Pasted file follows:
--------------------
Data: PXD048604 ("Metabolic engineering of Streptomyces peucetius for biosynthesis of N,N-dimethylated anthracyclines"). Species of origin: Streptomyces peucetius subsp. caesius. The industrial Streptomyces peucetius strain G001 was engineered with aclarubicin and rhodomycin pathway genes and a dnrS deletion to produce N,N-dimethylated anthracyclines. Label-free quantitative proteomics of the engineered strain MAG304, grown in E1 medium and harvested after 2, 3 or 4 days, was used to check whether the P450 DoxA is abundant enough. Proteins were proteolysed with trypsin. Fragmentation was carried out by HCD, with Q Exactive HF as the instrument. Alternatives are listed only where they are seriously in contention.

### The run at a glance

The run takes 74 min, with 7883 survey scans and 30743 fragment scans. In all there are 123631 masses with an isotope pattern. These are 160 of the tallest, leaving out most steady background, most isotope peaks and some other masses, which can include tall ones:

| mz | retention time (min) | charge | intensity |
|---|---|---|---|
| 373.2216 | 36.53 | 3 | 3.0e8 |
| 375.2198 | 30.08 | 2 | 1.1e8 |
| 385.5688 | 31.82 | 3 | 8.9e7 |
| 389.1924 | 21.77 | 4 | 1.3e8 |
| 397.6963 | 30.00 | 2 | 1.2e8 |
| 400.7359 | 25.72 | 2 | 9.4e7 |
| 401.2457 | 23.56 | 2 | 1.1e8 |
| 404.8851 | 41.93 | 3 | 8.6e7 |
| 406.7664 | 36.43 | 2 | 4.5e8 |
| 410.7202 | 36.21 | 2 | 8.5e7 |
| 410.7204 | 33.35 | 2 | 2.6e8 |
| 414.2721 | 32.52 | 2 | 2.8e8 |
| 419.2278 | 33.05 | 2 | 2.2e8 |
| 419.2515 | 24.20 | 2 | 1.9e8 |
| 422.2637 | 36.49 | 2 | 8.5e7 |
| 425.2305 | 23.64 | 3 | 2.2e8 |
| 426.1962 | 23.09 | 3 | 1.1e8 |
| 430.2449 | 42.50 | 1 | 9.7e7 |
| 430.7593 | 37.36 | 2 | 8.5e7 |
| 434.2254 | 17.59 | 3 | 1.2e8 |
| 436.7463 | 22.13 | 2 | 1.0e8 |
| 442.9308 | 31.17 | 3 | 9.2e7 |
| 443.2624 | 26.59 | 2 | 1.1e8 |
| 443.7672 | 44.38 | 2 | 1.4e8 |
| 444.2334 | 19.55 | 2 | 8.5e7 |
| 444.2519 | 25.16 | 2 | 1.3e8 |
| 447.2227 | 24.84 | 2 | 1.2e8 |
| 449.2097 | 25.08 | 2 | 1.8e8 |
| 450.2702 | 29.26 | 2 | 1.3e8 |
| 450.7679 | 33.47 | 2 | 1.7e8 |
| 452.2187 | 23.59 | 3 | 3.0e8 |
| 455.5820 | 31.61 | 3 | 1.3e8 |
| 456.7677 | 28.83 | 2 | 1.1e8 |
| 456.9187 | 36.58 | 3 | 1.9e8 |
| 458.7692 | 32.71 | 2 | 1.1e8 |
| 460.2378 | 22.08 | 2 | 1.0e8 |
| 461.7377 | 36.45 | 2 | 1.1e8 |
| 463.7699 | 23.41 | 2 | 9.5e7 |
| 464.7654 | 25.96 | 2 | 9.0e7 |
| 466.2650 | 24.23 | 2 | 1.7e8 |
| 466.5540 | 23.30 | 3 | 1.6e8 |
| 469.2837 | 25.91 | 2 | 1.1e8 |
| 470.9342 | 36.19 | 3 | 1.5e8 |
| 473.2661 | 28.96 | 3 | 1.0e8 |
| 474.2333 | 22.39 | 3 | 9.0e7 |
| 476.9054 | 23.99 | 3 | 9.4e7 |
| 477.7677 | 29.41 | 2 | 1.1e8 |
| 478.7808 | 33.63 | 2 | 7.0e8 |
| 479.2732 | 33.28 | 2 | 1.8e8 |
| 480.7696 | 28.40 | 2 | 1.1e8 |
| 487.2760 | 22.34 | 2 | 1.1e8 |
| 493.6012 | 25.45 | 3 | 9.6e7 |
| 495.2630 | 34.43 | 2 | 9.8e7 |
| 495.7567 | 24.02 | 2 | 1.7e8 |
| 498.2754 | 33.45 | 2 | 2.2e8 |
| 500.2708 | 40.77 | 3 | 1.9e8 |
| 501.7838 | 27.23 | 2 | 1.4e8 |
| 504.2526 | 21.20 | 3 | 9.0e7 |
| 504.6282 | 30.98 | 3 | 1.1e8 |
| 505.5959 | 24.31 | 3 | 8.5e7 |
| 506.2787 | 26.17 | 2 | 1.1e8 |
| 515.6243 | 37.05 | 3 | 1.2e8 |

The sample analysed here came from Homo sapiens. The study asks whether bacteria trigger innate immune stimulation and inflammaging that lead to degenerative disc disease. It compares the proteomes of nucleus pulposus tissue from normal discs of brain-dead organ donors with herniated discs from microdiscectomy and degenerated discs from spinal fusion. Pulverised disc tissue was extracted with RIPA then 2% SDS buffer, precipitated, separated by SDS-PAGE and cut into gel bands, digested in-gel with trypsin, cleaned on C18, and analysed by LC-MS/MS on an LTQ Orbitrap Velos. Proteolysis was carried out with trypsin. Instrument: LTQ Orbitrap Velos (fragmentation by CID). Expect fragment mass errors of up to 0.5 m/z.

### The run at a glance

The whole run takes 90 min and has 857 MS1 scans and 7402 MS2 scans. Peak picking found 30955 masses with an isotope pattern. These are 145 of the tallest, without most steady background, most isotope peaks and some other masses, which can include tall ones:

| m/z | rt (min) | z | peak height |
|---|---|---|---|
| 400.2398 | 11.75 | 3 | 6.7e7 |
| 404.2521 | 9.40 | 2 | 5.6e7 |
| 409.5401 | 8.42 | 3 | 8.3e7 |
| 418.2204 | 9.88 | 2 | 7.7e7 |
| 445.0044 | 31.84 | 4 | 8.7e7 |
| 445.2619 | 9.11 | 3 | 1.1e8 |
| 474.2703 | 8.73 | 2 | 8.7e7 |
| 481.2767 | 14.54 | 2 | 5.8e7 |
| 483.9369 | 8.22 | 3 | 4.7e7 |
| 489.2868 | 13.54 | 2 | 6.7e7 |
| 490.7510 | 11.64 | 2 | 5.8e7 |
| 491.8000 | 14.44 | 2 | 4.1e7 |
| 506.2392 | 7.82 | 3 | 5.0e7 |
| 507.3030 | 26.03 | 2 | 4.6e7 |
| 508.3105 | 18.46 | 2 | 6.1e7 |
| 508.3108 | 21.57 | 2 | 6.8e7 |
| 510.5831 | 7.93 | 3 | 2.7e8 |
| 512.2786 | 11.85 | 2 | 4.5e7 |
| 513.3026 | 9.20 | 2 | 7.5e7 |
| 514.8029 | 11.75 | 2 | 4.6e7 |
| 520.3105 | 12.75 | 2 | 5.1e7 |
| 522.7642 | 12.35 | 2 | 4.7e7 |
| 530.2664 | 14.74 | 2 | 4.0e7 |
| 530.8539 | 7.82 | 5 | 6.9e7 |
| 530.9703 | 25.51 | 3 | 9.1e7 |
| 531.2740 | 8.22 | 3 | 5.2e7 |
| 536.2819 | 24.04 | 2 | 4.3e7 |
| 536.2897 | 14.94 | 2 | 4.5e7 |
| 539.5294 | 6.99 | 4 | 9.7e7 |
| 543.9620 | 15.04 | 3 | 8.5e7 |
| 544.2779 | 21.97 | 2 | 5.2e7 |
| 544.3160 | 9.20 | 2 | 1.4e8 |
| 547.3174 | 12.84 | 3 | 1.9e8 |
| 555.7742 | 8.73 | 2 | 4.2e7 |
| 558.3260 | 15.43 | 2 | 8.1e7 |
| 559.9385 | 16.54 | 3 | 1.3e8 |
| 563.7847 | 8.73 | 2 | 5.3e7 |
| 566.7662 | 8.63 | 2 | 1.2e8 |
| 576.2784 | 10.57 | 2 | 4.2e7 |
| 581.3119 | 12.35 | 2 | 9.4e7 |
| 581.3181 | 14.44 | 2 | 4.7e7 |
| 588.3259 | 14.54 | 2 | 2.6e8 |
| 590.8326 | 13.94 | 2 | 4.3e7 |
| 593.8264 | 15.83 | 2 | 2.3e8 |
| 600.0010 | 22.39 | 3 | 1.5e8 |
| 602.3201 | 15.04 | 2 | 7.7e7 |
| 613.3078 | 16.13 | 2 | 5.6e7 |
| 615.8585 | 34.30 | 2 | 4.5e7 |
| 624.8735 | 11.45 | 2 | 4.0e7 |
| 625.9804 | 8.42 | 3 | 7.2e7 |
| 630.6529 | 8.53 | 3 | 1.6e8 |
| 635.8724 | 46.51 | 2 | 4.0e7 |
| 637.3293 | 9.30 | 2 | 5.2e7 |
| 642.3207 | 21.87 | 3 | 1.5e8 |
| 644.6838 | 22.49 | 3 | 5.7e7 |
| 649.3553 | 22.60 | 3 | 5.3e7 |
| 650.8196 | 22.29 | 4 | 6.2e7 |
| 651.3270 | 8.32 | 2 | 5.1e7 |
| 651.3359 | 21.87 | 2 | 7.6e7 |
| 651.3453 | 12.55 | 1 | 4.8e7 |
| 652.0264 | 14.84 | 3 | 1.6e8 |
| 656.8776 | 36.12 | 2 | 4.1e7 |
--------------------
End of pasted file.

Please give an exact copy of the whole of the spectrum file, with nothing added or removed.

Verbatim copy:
Data: PXD048604 ("Metabolic engineering of Streptomyces peucetius for biosynthesis of N,N-dimethylated anthracyclines"). Species of origin: Streptomyces peucetius subsp. caesius. The industrial Streptomyces peucetius strain G001 was engineered with aclarubicin and rhodomycin pathway genes and a dnrS deletion to produce N,N-dimethylated anthracyclines. Label-free quantitative proteomics of the engineered strain MAG304, grown in E1 medium and harvested after 2, 3 or 4 days, was used to check whether the P450 DoxA is abundant enough. Proteins were proteolysed with trypsin. Fragmentation was carried out by HCD, with Q Exactive HF as the instrument. Alternatives are listed only where they are seriously in contention.

### The run at a glance

The run takes 74 min, with 7883 survey scans and 30743 fragment scans. In all there are 123631 masses with an isotope pattern. These are 160 of the tallest, leaving out most steady background, most isotope peaks and some other masses, which can include tall ones:

| mz | retention time (min) | charge | intensity |
|---|---|---|---|
| 373.2216 | 36.53 | 3 | 3.0e8 |
| 375.2198 | 30.08 | 2 | 1.1e8 |
| 385.5688 | 31.82 | 3 | 8.9e7 |
| 389.1924 | 21.77 | 4 | 1.3e8 |
| 397.6963 | 30.00 | 2 | 1.2e8 |
| 400.7359 | 25.72 | 2 | 9.4e7 |
| 401.2457 | 23.56 | 2 | 1.1e8 |
| 404.8851 | 41.93 | 3 | 8.6e7 |
| 406.7664 | 36.43 | 2 | 4.5e8 |
| 410.7202 | 36.21 | 2 | 8.5e7 |
| 410.7204 | 33.35 | 2 | 2.6e8 |
| 414.2721 | 32.52 | 2 | 2.8e8 |
| 419.2278 | 33.05 | 2 | 2.2e8 |
| 419.2515 | 24.20 | 2 | 1.9e8 |
| 422.2637 | 36.49 | 2 | 8.5e7 |
| 425.2305 | 23.64 | 3 | 2.2e8 |
| 426.1962 | 23.09 | 3 | 1.1e8 |
| 430.2449 | 42.50 | 1 | 9.7e7 |
| 430.7593 | 37.36 | 2 | 8.5e7 |
| 434.2254 | 17.59 | 3 | 1.2e8 |
| 436.7463 | 22.13 | 2 | 1.0e8 |
| 442.9308 | 31.17 | 3 | 9.2e7 |
| 443.2624 | 26.59 | 2 | 1.1e8 |
| 443.7672 | 44.38 | 2 | 1.4e8 |
| 444.2334 | 19.55 | 2 | 8.5e7 |
| 444.2519 | 25.16 | 2 | 1.3e8 |
| 447.2227 | 24.84 | 2 | 1.2e8 |
| 449.2097 | 25.08 | 2 | 1.8e8 |
| 450.2702 | 29.26 | 2 | 1.3e8 |
| 450.7679 | 33.47 | 2 | 1.7e8 |
| 452.2187 | 23.59 | 3 | 3.0e8 |
| 455.5820 | 31.61 | 3 | 1.3e8 |
| 456.7677 | 28.83 | 2 | 1.1e8 |
| 456.9187 | 36.58 | 3 | 1.9e8 |
| 458.7692 | 32.71 | 2 | 1.1e8 |
| 460.2378 | 22.08 | 2 | 1.0e8 |
| 461.7377 | 36.45 | 2 | 1.1e8 |
| 463.7699 | 23.41 | 2 | 9.5e7 |
| 464.7654 | 25.96 | 2 | 9.0e7 |
| 466.2650 | 24.23 | 2 | 1.7e8 |
| 466.5540 | 23.30 | 3 | 1.6e8 |
| 469.2837 | 25.91 | 2 | 1.1e8 |
| 470.9342 | 36.19 | 3 | 1.5e8 |
| 473.2661 | 28.96 | 3 | 1.0e8 |
| 474.2333 | 22.39 | 3 | 9.0e7 |
| 476.9054 | 23.99 | 3 | 9.4e7 |
| 477.7677 | 29.41 | 2 | 1.1e8 |
| 478.7808 | 33.63 | 2 | 7.0e8 |
| 479.2732 | 33.28 | 2 | 1.8e8 |
| 480.7696 | 28.40 | 2 | 1.1e8 |
| 487.2760 | 22.34 | 2 | 1.1e8 |
| 493.6012 | 25.45 | 3 | 9.6e7 |
| 495.2630 | 34.43 | 2 | 9.8e7 |
| 495.7567 | 24.02 | 2 | 1.7e8 |
| 498.2754 | 33.45 | 2 | 2.2e8 |
| 500.2708 | 40.77 | 3 | 1.9e8 |
| 501.7838 | 27.23 | 2 | 1.4e8 |
| 504.2526 | 21.20 | 3 | 9.0e7 |
| 504.6282 | 30.98 | 3 | 1.1e8 |
| 505.5959 | 24.31 | 3 | 8.5e7 |
| 506.2787 | 26.17 | 2 | 1.1e8 |
| 515.6243 | 37.05 | 3 | 1.2e8 |

The sample analysed here came from Homo sapiens. The study asks whether bacteria trigger innate immune stimulation and inflammaging that lead to degenerative disc disease. It compares the proteomes of nucleus pulposus tissue from normal discs of brain-dead organ donors with herniated discs from microdiscectomy and degenerated discs from spinal fusion. Pulverised disc tissue was extracted with RIPA then 2% SDS buffer, precipitated, separated by SDS-PAGE and cut into gel bands, digested in-gel with trypsin, cleaned on C18, and analysed by LC-MS/MS on an LTQ Orbitrap Velos. Proteolysis was carried out with trypsin. Instrument: LTQ Orbitrap Velos (fragmentation by CID). Expect fragment mass errors of up to 0.5 m/z.

### The run at a glance

The whole run takes 90 min and has 857 MS1 scans and 7402 MS2 scans. Peak picking found 30955 masses with an isotope pattern. These are 145 of the tallest, without most steady background, most isotope peaks and some other masses, which can include tall ones:

| m/z | rt (min) | z | peak height |
|---|---|---|---|
| 400.2398 | 11.75 | 3 | 6.7e7 |
| 404.2521 | 9.40 | 2 | 5.6e7 |
| 409.5401 | 8.42 | 3 | 8.3e7 |
| 418.2204 | 9.88 | 2 | 7.7e7 |
| 445.0044 | 31.84 | 4 | 8.7e7 |
| 445.2619 | 9.11 | 3 | 1.1e8 |
| 474.2703 | 8.73 | 2 | 8.7e7 |
| 481.2767 | 14.54 | 2 | 5.8e7 |
| 483.9369 | 8.22 | 3 | 4.7e7 |
| 489.2868 | 13.54 | 2 | 6.7e7 |
| 490.7510 | 11.64 | 2 | 5.8e7 |
| 491.8000 | 14.44 | 2 | 4.1e7 |
| 506.2392 | 7.82 | 3 | 5.0e7 |
| 507.3030 | 26.03 | 2 | 4.6e7 |
| 508.3105 | 18.46 | 2 | 6.1e7 |
| 508.3108 | 21.57 | 2 | 6.8e7 |
| 510.5831 | 7.93 | 3 | 2.7e8 |
| 512.2786 | 11.85 | 2 | 4.5e7 |
| 513.3026 | 9.20 | 2 | 7.5e7 |
| 514.8029 | 11.75 | 2 | 4.6e7 |
| 520.3105 | 12.75 | 2 | 5.1e7 |
| 522.7642 | 12.35 | 2 | 4.7e7 |
| 530.2664 | 14.74 | 2 | 4.0e7 |
| 530.8539 | 7.82 | 5 | 6.9e7 |
| 530.9703 | 25.51 | 3 | 9.1e7 |
| 531.2740 | 8.22 | 3 | 5.2e7 |
| 536.2819 | 24.04 | 2 | 4.3e7 |
| 536.2897 | 14.94 | 2 | 4.5e7 |
| 539.5294 | 6.99 | 4 | 9.7e7 |
| 543.9620 | 15.04 | 3 | 8.5e7 |
| 544.2779 | 21.97 | 2 | 5.2e7 |
| 544.3160 | 9.20 | 2 | 1.4e8 |
| 547.3174 | 12.84 | 3 | 1.9e8 |
| 555.7742 | 8.73 | 2 | 4.2e7 |
| 558.3260 | 15.43 | 2 | 8.1e7 |
| 559.9385 | 16.54 | 3 | 1.3e8 |
| 563.7847 | 8.73 | 2 | 5.3e7 |
| 566.7662 | 8.63 | 2 | 1.2e8 |
| 576.2784 | 10.57 | 2 | 4.2e7 |
| 581.3119 | 12.35 | 2 | 9.4e7 |
| 581.3181 | 14.44 | 2 | 4.7e7 |
| 588.3259 | 14.54 | 2 | 2.6e8 |
| 590.8326 | 13.94 | 2 | 4.3e7 |
| 593.8264 | 15.83 | 2 | 2.3e8 |
| 600.0010 | 22.39 | 3 | 1.5e8 |
| 602.3201 | 15.04 | 2 | 7.7e7 |
| 613.3078 | 16.13 | 2 | 5.6e7 |
| 615.8585 | 34.30 | 2 | 4.5e7 |
| 624.8735 | 11.45 | 2 | 4.0e7 |
| 625.9804 | 8.42 | 3 | 7.2e7 |
| 630.6529 | 8.53 | 3 | 1.6e8 |
| 635.8724 | 46.51 | 2 | 4.0e7 |
| 637.3293 | 9.30 | 2 | 5.2e7 |
| 642.3207 | 21.87 | 3 | 1.5e8 |
| 644.6838 | 22.49 | 3 | 5.7e7 |
| 649.3553 | 22.60 | 3 | 5.3e7 |
| 650.8196 | 22.29 | 4 | 6.2e7 |
| 651.3270 | 8.32 | 2 | 5.1e7 |
| 651.3359 | 21.87 | 2 | 7.6e7 |
| 651.3453 | 12.55 | 1 | 4.8e7 |
| 652.0264 | 14.84 | 3 | 1.6e8 |
| 656.8776 | 36.12 | 2 | 4.1e7 |